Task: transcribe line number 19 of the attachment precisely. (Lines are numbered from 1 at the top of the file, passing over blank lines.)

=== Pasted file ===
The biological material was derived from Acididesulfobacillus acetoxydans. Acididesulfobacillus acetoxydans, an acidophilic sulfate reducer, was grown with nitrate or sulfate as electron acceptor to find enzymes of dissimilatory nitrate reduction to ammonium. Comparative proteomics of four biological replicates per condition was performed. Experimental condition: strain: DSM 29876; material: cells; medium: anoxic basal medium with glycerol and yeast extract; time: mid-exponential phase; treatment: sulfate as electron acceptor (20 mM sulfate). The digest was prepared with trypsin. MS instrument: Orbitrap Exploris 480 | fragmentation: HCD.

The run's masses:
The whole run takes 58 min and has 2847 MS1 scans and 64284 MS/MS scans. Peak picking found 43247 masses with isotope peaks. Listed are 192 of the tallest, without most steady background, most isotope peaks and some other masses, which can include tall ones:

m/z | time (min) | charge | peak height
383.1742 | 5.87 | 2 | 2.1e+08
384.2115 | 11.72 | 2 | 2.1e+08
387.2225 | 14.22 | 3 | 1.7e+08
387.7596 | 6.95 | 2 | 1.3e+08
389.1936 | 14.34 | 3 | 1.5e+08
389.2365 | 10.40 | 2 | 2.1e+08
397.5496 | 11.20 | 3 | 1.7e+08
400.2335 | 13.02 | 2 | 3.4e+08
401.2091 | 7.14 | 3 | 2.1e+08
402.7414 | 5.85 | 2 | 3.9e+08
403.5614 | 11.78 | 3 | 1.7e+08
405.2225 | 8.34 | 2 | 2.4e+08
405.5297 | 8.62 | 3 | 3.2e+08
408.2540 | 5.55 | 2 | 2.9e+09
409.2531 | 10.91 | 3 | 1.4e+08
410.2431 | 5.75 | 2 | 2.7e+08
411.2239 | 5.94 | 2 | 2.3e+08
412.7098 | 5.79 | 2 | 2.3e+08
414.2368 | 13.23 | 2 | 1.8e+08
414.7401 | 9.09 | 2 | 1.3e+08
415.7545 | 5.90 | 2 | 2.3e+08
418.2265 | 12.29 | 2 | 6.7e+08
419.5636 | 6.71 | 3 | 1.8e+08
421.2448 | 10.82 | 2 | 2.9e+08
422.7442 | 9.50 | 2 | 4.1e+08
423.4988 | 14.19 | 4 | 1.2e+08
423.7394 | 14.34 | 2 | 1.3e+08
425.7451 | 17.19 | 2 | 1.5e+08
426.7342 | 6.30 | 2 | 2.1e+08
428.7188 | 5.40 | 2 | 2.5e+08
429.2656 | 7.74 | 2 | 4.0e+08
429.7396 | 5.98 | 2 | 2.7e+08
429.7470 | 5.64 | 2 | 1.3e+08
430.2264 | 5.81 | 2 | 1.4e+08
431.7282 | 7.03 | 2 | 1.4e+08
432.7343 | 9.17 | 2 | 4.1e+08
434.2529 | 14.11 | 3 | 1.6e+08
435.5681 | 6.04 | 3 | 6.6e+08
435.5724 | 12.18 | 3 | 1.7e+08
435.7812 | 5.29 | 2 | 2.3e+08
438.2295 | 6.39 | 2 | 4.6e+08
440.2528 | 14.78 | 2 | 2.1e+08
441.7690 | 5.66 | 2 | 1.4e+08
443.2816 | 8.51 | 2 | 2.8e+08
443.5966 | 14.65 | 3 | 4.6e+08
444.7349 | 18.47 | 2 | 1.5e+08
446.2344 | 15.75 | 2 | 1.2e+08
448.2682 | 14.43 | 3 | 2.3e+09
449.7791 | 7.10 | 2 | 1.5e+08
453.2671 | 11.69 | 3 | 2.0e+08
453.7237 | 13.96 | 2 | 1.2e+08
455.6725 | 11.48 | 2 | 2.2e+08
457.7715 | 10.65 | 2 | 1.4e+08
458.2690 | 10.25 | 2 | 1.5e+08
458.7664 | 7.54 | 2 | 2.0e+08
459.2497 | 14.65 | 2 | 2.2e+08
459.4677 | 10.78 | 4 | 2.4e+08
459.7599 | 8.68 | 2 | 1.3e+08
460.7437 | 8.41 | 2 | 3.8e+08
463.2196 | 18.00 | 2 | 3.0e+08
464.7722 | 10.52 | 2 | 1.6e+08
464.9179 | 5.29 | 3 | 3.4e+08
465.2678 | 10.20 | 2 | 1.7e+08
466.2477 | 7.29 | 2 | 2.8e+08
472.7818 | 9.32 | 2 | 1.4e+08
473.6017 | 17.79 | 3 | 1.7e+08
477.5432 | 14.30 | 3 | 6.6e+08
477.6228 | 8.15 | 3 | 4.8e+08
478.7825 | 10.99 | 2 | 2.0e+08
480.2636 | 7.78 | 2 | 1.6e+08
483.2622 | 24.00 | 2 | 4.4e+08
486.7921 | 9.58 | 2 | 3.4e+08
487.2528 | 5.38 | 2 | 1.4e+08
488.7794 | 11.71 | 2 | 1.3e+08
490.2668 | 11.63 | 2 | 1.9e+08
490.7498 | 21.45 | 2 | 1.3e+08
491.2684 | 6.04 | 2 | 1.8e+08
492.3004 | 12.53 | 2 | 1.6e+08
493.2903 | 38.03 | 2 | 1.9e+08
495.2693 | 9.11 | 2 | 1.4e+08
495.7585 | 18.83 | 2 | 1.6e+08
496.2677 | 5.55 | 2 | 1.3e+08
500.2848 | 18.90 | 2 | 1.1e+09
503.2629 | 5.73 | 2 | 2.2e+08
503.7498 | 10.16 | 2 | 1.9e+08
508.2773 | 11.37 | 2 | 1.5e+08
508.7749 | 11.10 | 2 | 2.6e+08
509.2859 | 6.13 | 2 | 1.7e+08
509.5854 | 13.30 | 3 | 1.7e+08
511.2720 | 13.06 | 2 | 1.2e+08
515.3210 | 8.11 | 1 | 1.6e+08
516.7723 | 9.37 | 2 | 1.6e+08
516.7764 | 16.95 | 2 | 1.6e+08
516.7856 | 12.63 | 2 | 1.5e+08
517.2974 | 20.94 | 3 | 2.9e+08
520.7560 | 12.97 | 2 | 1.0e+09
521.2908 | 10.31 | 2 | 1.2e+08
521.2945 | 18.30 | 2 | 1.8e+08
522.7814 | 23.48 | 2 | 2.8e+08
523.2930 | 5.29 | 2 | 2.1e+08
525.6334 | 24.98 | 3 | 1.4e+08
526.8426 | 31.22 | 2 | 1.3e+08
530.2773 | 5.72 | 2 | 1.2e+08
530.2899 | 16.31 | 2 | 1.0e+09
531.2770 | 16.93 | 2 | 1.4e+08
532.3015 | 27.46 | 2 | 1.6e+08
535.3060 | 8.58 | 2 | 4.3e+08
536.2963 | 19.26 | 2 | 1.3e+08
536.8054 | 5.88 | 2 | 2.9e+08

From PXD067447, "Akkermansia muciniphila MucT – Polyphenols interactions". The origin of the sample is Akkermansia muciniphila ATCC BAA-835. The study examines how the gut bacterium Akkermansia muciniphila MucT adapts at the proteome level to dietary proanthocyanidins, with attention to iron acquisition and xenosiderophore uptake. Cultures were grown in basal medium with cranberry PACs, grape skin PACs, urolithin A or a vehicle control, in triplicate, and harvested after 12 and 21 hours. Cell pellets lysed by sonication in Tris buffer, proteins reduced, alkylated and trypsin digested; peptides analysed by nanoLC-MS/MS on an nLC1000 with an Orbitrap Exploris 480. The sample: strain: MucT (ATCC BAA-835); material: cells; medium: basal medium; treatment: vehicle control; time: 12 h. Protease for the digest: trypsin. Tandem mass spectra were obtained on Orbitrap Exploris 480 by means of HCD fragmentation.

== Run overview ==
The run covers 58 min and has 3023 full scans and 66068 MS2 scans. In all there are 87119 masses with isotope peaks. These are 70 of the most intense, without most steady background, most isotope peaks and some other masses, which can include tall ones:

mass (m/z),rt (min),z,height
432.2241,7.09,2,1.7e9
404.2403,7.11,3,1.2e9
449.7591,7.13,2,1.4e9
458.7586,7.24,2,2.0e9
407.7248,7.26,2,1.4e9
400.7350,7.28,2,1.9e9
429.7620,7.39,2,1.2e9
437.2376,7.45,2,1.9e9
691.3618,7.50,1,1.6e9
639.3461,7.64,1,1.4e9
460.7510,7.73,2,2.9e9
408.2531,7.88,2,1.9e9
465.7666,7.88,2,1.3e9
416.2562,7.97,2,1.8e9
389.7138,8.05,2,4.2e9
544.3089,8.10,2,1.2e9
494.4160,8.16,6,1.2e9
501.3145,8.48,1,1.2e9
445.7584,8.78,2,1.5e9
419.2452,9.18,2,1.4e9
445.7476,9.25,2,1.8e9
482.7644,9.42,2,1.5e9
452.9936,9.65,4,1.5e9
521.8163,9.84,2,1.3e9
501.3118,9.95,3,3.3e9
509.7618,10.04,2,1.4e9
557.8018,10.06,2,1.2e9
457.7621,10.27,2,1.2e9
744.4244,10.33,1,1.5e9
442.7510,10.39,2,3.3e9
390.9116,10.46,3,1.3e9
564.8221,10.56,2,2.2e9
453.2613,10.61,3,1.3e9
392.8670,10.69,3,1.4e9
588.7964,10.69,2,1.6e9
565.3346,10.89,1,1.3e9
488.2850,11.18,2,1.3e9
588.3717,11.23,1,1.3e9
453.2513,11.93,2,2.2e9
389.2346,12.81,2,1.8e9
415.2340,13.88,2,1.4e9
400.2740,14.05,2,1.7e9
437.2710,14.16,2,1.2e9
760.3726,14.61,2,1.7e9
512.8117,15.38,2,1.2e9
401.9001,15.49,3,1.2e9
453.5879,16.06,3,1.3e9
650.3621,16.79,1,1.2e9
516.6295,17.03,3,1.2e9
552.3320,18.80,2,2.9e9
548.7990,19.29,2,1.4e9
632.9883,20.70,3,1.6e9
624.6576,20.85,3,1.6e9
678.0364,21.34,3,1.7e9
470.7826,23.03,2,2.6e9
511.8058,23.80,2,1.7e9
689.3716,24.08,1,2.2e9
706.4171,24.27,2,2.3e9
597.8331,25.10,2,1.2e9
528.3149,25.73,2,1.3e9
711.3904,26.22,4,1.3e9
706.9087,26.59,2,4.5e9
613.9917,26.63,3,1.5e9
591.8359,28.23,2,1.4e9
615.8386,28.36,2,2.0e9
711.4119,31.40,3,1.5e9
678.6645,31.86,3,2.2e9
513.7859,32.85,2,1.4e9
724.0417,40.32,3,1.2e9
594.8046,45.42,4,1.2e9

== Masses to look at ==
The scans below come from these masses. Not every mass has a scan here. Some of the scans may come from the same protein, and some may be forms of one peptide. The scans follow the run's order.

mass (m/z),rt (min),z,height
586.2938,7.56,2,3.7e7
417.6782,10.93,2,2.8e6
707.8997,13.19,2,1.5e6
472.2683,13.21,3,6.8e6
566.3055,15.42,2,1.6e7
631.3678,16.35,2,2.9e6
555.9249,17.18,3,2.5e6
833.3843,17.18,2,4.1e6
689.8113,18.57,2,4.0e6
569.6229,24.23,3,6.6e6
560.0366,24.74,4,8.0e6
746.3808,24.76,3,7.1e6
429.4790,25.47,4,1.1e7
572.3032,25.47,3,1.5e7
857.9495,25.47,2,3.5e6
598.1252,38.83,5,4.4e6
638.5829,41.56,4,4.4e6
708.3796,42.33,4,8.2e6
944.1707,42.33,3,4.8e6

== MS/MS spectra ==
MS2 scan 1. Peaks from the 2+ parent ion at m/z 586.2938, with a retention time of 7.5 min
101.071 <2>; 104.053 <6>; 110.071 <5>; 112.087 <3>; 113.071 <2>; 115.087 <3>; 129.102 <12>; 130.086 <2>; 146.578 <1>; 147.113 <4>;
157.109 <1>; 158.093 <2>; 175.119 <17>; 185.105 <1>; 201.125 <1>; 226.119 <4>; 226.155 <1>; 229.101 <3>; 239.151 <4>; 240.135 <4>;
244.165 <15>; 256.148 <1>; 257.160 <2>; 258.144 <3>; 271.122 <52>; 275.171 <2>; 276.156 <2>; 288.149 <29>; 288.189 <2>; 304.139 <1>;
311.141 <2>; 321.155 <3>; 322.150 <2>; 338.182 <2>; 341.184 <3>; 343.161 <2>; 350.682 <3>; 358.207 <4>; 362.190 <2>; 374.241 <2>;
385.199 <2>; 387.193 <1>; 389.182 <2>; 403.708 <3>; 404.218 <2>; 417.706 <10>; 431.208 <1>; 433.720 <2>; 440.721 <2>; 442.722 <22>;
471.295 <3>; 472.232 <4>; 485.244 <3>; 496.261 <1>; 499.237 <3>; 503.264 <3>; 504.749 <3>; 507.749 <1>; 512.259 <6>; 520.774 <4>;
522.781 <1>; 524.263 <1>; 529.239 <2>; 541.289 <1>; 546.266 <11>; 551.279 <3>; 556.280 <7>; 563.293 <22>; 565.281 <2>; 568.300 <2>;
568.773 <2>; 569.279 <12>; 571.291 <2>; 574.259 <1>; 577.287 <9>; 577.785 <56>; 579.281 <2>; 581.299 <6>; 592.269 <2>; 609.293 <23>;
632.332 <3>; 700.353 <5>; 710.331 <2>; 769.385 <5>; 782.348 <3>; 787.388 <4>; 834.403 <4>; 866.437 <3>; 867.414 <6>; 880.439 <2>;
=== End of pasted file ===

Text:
409.2531 | 10.91 | 3 | 1.4e+08